Drug store chains have had a bumpy ride since 2007 — hit first by the recession and then by anemic annual sales growth, as they compete not only with each other but with grocery stores and mail-order pharmacies.
Recently, though, consolidation and cost-cutting have helped the two leading chains, CVS Caremark (CVS) and Walgreen Co. (WAG), come storming back. (The other name in the space, Rite Aid [RAD], is much smaller than its two main rivals and has struggled more, with the proliferation of low-priced generics eating its lunch.)
Plus, the market opportunity is not limited to retail drug sales; pharmacy benefit management (PBM) is big business, too. Case in point: David Bonderman’s TPG Capital announced this week plans to acquire Envision Pharmaceutical, a PBM with about $3.5 billion in annual sales.
With that in mind, which stock — WAG or CVS — is the best bet for investors? Let’s break it down:
Walgreen Co. has nearly 8,100 retail pharmacies, making it the largest pharmacy chain by number of stores. The company’s fiscal 2012 sales totaled more than $72 billion, on par with the prior year. However, a spat between Walgreens and pharmacy benefits giant Express Scripts (ESRX) drove the company’s net earnings for the year down to a paltry $2.1 billion — 22% lower than in 2011.
Walgreens has since worked out its differences with Express Scripts, but still missed analysts’ revenue forecast for the most recent quarter. Same-store sales also inched up less than 1% during the quarter, and customer traffic was down nearly 4%.
The good news: The company has global ambitions — particularly with regard to retail pharmacy — that became apparent this time last year when it acquired a 45% stake in European pharmacy giant Alliance Boots for $6.7 billion.
Walgreens not only has the option to increase that stake in the next couple of years, but the companies together are setting their sights on the pharmacy market in China. To that end, the companies last September bought a 12% stake in Nanjing Pharmaceuticals. All told, Walgreens stake in Alliance Boots should deliver synergies of $125 million to $150 million.
For the cherry on top, WAG pays a better dividend than rival CVS, boasting a current yield of 2.9%.
CVS Caremark has 7,450 retail pharmacies — a handful fewer than its rival — but also can add nearly 650 in-store “Minute Clinics” to its résumé. As the Affordable Care Act drives millions of formerly uninsured Americans to primary care physicians instead of hospital emergency rooms over the next few years, CVS sees a significant growth opportunity in the primary care business.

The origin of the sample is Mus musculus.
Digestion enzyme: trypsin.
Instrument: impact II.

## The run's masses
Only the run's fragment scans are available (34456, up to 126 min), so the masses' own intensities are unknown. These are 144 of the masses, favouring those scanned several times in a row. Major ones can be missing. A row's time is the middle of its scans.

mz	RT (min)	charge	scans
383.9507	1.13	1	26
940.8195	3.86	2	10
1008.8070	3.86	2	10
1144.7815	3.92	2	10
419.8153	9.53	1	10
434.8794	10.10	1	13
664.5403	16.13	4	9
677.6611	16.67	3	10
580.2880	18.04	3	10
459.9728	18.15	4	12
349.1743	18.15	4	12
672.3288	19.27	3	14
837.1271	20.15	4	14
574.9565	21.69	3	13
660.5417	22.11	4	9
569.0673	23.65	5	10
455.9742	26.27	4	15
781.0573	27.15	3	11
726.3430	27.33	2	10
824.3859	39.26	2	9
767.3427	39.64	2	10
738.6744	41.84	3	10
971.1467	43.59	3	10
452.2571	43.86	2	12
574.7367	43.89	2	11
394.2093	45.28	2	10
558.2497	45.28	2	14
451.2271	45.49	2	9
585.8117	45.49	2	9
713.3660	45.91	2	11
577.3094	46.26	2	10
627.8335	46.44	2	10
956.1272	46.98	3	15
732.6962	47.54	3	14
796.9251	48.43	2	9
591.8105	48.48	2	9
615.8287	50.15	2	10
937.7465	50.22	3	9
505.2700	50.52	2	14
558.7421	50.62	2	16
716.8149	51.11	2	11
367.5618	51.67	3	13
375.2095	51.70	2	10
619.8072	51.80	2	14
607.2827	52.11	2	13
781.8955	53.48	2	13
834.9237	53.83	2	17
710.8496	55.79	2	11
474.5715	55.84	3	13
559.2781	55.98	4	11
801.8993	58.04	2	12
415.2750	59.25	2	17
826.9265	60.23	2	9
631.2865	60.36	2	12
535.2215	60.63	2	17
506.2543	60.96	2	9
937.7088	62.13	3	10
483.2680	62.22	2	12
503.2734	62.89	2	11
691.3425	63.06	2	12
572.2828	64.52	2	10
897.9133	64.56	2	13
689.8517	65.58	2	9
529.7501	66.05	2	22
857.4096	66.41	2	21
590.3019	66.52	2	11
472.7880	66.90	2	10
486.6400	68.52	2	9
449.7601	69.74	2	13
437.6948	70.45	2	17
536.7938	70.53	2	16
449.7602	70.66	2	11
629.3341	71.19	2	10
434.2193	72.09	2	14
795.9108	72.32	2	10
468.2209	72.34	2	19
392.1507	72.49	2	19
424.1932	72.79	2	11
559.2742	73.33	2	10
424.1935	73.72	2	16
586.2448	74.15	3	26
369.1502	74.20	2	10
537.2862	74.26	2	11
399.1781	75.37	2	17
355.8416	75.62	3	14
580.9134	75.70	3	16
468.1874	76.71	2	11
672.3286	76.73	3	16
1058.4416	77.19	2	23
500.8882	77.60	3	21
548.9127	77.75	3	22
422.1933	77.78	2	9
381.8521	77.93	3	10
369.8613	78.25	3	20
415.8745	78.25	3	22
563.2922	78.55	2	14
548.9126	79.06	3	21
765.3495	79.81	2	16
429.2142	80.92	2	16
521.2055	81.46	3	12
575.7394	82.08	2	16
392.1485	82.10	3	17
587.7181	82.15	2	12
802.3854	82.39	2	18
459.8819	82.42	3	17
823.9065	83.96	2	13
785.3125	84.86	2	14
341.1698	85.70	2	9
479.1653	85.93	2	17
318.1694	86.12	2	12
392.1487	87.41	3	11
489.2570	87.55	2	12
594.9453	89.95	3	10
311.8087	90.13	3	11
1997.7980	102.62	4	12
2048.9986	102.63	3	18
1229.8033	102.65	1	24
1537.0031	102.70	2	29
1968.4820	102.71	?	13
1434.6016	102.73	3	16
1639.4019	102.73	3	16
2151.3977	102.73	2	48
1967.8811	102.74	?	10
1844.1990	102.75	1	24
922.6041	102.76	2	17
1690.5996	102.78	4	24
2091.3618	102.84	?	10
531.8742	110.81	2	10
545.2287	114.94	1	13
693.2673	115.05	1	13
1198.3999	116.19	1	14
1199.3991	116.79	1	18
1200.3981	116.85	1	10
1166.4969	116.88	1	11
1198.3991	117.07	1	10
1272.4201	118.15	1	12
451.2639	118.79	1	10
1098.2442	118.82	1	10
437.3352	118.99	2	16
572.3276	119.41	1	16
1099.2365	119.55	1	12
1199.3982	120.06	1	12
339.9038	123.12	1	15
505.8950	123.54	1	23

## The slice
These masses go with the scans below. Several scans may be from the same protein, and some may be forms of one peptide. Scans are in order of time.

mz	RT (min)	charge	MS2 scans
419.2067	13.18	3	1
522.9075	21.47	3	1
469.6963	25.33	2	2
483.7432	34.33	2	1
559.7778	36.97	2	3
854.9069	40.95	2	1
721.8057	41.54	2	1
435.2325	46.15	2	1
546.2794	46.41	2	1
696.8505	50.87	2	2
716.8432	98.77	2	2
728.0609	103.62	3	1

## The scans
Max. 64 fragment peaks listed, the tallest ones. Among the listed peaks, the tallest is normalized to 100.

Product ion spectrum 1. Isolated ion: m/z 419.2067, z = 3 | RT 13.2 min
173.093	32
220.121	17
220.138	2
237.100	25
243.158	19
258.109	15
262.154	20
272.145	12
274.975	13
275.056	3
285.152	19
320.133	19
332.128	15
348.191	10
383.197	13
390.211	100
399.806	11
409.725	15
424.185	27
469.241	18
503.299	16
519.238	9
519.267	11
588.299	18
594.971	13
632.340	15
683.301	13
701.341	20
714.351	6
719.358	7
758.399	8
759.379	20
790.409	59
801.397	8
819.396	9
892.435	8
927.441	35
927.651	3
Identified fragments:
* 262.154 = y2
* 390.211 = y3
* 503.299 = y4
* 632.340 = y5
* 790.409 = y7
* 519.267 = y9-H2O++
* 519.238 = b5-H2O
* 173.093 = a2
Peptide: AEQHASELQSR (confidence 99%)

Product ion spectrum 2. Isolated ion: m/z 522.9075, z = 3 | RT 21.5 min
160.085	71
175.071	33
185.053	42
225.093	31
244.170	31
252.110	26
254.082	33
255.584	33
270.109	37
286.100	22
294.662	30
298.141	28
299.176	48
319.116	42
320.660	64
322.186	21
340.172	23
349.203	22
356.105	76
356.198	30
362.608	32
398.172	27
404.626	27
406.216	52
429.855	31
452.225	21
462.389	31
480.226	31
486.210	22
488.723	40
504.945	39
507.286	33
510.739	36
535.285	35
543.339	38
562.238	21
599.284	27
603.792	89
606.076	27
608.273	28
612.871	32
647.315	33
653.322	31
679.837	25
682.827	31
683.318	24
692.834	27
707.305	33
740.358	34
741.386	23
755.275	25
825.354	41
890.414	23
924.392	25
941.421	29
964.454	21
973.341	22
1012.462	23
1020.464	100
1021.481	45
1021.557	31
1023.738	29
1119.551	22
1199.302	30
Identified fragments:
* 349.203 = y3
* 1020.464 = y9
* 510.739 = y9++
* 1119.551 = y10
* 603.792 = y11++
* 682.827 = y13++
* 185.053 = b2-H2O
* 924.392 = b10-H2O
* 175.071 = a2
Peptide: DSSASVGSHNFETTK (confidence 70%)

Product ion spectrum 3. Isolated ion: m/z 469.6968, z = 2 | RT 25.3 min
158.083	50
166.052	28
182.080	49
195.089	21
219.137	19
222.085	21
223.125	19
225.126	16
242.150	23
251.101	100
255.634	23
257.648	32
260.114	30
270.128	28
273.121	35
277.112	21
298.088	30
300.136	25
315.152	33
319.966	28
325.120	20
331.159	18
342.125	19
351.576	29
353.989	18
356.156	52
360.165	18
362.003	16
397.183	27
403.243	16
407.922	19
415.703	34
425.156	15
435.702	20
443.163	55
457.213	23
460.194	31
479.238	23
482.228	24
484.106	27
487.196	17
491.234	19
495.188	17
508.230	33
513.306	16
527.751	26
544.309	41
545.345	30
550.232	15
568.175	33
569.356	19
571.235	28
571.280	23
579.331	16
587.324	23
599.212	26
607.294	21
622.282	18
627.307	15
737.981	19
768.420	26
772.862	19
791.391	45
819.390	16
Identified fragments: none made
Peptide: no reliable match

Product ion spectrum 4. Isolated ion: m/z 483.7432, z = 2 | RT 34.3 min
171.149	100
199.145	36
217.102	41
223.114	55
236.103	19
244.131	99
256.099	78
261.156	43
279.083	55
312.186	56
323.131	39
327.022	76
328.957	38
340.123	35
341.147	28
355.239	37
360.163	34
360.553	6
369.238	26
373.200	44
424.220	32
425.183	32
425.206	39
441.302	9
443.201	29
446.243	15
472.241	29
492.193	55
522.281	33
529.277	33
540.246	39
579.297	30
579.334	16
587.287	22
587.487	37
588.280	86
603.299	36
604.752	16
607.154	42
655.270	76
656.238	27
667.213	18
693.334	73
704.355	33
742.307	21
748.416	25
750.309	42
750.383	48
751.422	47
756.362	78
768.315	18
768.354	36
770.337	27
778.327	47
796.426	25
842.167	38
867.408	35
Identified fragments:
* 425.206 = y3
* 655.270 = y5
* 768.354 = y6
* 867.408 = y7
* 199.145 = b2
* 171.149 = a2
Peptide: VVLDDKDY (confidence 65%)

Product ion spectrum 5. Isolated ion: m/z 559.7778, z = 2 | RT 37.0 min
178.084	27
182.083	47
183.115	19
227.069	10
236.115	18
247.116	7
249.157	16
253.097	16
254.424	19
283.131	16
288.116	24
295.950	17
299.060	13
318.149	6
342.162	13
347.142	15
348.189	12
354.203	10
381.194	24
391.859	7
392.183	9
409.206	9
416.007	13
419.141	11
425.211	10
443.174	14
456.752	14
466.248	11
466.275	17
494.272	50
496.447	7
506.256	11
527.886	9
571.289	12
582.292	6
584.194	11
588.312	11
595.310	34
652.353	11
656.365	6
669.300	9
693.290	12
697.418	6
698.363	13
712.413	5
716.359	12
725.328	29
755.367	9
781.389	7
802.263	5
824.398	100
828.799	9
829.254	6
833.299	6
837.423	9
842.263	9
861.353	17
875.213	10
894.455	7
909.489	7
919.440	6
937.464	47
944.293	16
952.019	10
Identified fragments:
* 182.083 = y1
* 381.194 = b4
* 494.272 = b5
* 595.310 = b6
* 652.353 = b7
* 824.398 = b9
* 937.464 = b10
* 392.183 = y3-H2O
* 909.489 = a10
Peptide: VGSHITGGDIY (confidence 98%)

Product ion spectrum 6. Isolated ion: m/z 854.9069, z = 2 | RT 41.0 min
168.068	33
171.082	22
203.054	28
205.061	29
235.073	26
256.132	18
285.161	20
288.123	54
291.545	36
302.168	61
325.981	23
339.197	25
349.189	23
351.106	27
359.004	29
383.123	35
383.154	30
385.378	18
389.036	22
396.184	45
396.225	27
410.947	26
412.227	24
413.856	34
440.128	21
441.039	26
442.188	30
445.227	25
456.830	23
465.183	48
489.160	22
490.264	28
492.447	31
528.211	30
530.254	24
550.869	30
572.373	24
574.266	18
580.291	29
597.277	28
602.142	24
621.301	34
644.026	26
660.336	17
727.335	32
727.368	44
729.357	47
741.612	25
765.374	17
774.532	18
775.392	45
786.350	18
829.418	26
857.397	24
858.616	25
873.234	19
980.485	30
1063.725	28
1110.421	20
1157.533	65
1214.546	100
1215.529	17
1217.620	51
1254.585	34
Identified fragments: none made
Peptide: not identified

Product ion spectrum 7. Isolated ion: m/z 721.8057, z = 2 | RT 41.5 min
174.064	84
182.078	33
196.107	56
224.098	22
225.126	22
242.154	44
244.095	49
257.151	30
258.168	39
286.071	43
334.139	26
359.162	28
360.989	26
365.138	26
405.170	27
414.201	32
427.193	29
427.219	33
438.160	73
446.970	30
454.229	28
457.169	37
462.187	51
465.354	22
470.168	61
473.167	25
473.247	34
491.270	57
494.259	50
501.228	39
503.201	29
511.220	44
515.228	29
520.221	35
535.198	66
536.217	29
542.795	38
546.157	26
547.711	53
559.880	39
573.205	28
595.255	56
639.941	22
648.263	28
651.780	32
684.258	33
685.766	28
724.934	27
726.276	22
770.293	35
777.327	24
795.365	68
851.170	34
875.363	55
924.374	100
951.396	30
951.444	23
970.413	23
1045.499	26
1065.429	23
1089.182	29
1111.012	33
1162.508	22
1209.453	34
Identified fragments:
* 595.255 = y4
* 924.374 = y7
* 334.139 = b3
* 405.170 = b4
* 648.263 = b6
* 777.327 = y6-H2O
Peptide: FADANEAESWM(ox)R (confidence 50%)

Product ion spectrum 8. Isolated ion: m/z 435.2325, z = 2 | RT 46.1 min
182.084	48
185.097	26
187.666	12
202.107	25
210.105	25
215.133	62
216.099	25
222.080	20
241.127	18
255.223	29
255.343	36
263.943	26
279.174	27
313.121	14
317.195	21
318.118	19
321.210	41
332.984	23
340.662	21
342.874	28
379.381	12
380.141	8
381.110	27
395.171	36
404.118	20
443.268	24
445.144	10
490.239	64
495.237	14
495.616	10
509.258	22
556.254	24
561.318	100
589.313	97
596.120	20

The company plans to open 150 clinics this year alone, with a goal of having more than 1,500 clinics open for business by 2017. Although WAG is pursuing a similar strategy with its Take Care Health Systems subsidiary, it currently has only 370 in-store clinics open today.
Plus, CVS is a big player in the pharmacy benefit management space through its acquisition of Caremark in 2007. CVS’s total revenue hit a record $123.1 billion in fiscal 2012, while profit from the PBM business grew by more than 20% last year. CVS is also looking to grow its 26% share of the PBM market aggressively over the next couple of years.
CVS faces its shares of challenges too, though. The main one: In the wake of last year’s $116 billion Express Scripts-Medco merger, CVS faces far tougher competition in the pharmacy benefits space. Plus, ESRX is not the only competitor gearing up to take the battle for market share to CVS. Last month, Catamaran (CTRX) inked a 10-year PBM deal with insurance giant Cigna (CI) to gain substantial economies of scale.
CVS’s dividend yield comes in at 1.5%.
All in all, CVS wins this one despite its lagging dividend. The main reason: The company’s PBM strategy positions it to continue to reduce costs while taking advantage of the swelling rolls of insured customers.
While Walgreens’ international strategy is intriguing — as is its investment in Alliance Boots — it doesn’t strengthen the company’s competitive position in the U.S., where the pharmacy chain is experiencing lower in-store traffic. At the same time, CVS’s Minute Clinic strategy not only calls for more clinics to be opened in more stores, but also positions those clinics as a supplement — or even alternative — to primary care physicians.
Time will tell whether that paradigm works for consumers and their primary care physicians, but the proliferation of these clinics will, at the very least, drive customer traffic into the stores — and more traffic is always a good thing for retailers.
As of this writing, Susan J. Aluise did not hold a position in any of the aforementioned securities.